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    It's just what I've seen. I'm mean it's paper. I've seen it degrade quickly, and the weave separate easily. Like I said, it's paper. Other forms of tyvek tear if you look at it too hard like a tyvek suit. Hey, if it works for you guys thats great. I just wouldn't trust it myself from my experience with it. I wouldn't say any of the common materials are garbage, but a paper tarp I just don't see lasting for any considerable time. And no I wouldn't use it on a home. Besides it's lack of durablilty, when nailed and stapled through, your left with exposed sheathing, as opposed to tar paper which
    seals around the roofer better. Just my opinion.

  9. #9
    SilvrSurfr's Avatar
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    Quote Originally Posted by fallkniven View Post
    It's just what I've seen. I'm mean it's paper.
    Paper is usually made from wood or cotton. But Tyvek, according to Wikipedia, is "flashspun high-density polyethylene fibers, a synthetic material. The material is very strong; it is difficult to tear but can easily be cut with scissors or a knife. Water vapor can pass through Tyvek (highly breathable), but not liquid water, so the material lends itself to a variety of applications."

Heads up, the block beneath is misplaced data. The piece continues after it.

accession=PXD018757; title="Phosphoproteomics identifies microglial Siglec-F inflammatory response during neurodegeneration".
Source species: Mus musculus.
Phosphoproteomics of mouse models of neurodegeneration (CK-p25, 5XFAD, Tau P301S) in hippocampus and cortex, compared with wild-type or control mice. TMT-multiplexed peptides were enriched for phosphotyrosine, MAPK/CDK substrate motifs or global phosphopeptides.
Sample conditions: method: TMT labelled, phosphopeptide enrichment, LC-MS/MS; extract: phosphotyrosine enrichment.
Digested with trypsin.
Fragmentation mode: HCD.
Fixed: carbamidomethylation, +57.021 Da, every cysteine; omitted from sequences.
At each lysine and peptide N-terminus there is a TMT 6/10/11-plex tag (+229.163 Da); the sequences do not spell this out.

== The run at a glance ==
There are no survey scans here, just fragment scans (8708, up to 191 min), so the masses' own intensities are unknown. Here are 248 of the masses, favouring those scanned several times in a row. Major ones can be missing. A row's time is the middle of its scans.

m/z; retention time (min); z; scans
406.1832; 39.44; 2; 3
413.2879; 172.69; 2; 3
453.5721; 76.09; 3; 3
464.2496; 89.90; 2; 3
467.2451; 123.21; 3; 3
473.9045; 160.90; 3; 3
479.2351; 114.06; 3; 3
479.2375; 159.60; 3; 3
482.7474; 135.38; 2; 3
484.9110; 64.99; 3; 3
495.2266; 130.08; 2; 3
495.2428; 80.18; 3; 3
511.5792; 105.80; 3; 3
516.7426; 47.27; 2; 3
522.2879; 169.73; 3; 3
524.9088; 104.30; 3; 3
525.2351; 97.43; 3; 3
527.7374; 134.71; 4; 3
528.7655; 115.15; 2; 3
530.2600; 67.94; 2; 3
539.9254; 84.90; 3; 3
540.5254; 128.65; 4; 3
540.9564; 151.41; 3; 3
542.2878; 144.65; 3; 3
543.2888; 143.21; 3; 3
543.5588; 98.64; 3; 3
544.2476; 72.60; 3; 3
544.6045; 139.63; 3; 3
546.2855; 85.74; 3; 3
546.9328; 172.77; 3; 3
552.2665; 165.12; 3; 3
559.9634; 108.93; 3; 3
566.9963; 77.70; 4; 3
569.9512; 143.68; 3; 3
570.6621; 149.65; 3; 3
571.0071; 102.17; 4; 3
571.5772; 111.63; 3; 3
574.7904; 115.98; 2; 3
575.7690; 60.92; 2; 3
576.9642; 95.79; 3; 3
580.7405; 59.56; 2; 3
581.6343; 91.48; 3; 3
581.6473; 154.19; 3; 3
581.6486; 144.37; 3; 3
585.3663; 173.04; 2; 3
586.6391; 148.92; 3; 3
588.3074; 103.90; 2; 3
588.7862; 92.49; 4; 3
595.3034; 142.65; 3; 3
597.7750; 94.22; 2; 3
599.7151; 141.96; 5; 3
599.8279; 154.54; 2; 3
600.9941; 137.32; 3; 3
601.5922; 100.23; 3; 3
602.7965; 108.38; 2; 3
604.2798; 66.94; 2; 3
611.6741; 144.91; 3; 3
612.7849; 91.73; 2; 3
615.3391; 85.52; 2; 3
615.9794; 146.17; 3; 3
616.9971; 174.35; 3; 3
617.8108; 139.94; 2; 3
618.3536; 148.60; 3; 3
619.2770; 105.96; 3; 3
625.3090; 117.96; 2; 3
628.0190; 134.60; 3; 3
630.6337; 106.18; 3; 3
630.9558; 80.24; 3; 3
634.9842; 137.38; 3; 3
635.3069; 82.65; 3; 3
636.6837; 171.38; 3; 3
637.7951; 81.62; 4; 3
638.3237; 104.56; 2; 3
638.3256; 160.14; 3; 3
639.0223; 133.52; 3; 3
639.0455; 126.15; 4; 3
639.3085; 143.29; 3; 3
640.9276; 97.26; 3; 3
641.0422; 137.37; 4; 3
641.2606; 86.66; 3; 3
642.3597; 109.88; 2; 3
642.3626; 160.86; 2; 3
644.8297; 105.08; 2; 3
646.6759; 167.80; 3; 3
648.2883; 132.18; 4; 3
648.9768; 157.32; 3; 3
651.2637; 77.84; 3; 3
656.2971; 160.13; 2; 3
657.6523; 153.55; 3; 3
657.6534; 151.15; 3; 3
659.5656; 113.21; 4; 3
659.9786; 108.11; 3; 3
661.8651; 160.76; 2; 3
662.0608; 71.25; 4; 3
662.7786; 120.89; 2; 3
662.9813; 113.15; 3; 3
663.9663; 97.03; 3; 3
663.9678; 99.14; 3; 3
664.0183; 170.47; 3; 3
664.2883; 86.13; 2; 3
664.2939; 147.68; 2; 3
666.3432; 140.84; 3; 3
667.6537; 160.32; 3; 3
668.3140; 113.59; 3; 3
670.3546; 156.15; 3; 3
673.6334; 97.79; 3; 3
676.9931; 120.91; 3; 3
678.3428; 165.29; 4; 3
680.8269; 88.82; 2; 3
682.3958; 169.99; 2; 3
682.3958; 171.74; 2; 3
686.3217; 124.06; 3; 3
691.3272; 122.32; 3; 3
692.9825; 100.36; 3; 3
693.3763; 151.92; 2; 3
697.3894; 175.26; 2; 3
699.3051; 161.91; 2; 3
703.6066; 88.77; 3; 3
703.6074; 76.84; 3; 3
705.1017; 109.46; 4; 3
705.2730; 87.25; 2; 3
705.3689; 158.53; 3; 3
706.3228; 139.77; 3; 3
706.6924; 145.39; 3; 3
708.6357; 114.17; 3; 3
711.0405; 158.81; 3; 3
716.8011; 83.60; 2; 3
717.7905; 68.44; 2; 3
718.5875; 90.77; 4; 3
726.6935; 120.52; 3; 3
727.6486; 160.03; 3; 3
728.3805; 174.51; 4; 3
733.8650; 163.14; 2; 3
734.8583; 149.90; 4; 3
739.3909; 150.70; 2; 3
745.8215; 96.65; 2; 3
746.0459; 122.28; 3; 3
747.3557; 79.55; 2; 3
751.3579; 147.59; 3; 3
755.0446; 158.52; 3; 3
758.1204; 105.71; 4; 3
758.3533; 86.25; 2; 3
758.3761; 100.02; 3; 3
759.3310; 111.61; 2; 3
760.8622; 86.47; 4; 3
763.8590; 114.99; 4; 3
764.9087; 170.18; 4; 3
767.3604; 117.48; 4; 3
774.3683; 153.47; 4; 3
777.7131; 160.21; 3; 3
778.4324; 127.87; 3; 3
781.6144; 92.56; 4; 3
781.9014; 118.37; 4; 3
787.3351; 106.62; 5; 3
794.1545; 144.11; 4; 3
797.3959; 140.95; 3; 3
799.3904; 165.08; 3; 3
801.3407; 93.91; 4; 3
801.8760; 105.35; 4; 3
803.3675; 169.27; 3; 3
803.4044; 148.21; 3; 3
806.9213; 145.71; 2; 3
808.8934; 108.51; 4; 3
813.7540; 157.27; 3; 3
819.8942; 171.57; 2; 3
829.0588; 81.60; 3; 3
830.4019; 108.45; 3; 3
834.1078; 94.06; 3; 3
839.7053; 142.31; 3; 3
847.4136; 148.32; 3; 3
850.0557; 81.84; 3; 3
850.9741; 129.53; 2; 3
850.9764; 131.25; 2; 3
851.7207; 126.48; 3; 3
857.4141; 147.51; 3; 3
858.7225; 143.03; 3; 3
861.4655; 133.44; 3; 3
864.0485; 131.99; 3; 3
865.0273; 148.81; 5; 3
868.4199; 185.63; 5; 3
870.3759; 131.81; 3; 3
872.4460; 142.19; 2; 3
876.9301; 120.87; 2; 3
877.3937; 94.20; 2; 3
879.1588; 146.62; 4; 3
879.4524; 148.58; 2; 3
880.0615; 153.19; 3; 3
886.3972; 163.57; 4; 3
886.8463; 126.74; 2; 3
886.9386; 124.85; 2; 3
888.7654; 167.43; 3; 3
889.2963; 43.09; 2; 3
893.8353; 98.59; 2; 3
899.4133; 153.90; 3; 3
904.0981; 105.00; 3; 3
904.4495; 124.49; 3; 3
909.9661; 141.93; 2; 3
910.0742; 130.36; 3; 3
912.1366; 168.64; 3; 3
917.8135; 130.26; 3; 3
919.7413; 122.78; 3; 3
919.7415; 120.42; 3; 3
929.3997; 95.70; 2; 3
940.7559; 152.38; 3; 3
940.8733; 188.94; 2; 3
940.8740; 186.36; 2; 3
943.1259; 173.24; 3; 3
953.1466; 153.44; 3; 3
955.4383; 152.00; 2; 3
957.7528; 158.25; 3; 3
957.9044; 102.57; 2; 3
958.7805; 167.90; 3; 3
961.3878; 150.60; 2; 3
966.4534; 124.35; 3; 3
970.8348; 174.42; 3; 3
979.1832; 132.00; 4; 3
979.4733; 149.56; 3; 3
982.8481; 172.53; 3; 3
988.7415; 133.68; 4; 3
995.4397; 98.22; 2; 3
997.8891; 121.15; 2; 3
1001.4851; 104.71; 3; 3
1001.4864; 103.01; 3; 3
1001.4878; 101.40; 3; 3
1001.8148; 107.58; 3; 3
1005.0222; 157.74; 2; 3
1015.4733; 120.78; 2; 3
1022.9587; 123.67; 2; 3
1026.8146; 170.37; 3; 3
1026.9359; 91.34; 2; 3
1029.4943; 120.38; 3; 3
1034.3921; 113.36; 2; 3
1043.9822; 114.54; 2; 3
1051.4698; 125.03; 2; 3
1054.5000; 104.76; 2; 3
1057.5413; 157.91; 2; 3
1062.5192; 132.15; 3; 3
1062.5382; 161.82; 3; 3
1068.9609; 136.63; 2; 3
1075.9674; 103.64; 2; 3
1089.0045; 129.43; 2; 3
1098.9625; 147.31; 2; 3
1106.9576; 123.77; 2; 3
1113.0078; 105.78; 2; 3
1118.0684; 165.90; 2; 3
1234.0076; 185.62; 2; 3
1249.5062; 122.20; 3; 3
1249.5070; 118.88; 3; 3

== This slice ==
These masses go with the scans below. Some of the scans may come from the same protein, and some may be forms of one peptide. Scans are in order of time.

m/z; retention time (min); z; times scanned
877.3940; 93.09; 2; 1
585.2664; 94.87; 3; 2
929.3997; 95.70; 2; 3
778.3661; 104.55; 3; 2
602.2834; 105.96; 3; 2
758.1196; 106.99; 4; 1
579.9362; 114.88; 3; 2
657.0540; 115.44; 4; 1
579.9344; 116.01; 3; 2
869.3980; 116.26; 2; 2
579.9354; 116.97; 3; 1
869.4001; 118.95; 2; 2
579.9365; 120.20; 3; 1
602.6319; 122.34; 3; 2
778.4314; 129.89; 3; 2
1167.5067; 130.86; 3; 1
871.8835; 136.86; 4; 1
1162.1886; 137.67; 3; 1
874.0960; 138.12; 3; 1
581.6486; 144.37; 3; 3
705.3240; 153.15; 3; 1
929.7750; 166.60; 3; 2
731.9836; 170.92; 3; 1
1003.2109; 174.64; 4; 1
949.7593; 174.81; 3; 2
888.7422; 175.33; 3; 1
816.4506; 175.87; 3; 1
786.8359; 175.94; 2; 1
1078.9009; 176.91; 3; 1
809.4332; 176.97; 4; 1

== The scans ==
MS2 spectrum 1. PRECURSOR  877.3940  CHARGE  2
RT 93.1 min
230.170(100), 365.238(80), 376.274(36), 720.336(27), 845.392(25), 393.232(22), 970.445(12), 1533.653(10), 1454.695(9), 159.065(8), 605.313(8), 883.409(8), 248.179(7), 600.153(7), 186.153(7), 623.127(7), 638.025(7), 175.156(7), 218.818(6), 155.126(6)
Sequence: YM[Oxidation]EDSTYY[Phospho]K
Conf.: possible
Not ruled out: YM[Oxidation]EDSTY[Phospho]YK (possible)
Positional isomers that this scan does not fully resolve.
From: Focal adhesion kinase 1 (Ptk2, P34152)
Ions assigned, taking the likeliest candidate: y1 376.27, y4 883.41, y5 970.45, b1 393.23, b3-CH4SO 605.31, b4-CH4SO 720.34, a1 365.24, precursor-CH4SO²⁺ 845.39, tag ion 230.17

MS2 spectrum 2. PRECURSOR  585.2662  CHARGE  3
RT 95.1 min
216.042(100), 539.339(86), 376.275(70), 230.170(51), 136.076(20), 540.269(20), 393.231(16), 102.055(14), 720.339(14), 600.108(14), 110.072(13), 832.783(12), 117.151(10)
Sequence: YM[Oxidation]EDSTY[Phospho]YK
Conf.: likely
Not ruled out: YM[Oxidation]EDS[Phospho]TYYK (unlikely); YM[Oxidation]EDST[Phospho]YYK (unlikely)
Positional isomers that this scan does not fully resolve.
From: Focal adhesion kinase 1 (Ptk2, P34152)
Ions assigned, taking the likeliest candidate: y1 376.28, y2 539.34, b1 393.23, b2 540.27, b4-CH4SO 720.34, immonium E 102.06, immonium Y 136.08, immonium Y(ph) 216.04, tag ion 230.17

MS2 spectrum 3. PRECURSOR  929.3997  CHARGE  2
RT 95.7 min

That doesn't sound like paper to me.

  10. #10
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    Silvrsurfr,

    Keep us posted on how it goes.


    I've got an 8' wide x 12' long piece to make a winter tarp, and some pieces to close off the ends (very important cold weather factor) but, have not started it yet. I am going to run the stuff through a wash cycle at a laundry mat to soften. An experimental piece softened up real good, and, is easier to sew. (and quieter) Wish there was some way to dye or paint it a little to make it more camo. Since it is strictly for winter/snow use, I'm not too worried about it being absolutely water proof. I weighed a square yard,....... that is, a piece 3 feet x 3 feet, 9 square feet exactly, and it weighed 2 oz. Not bad, and it folds up real small too.
    Never more than one man left behind, so far !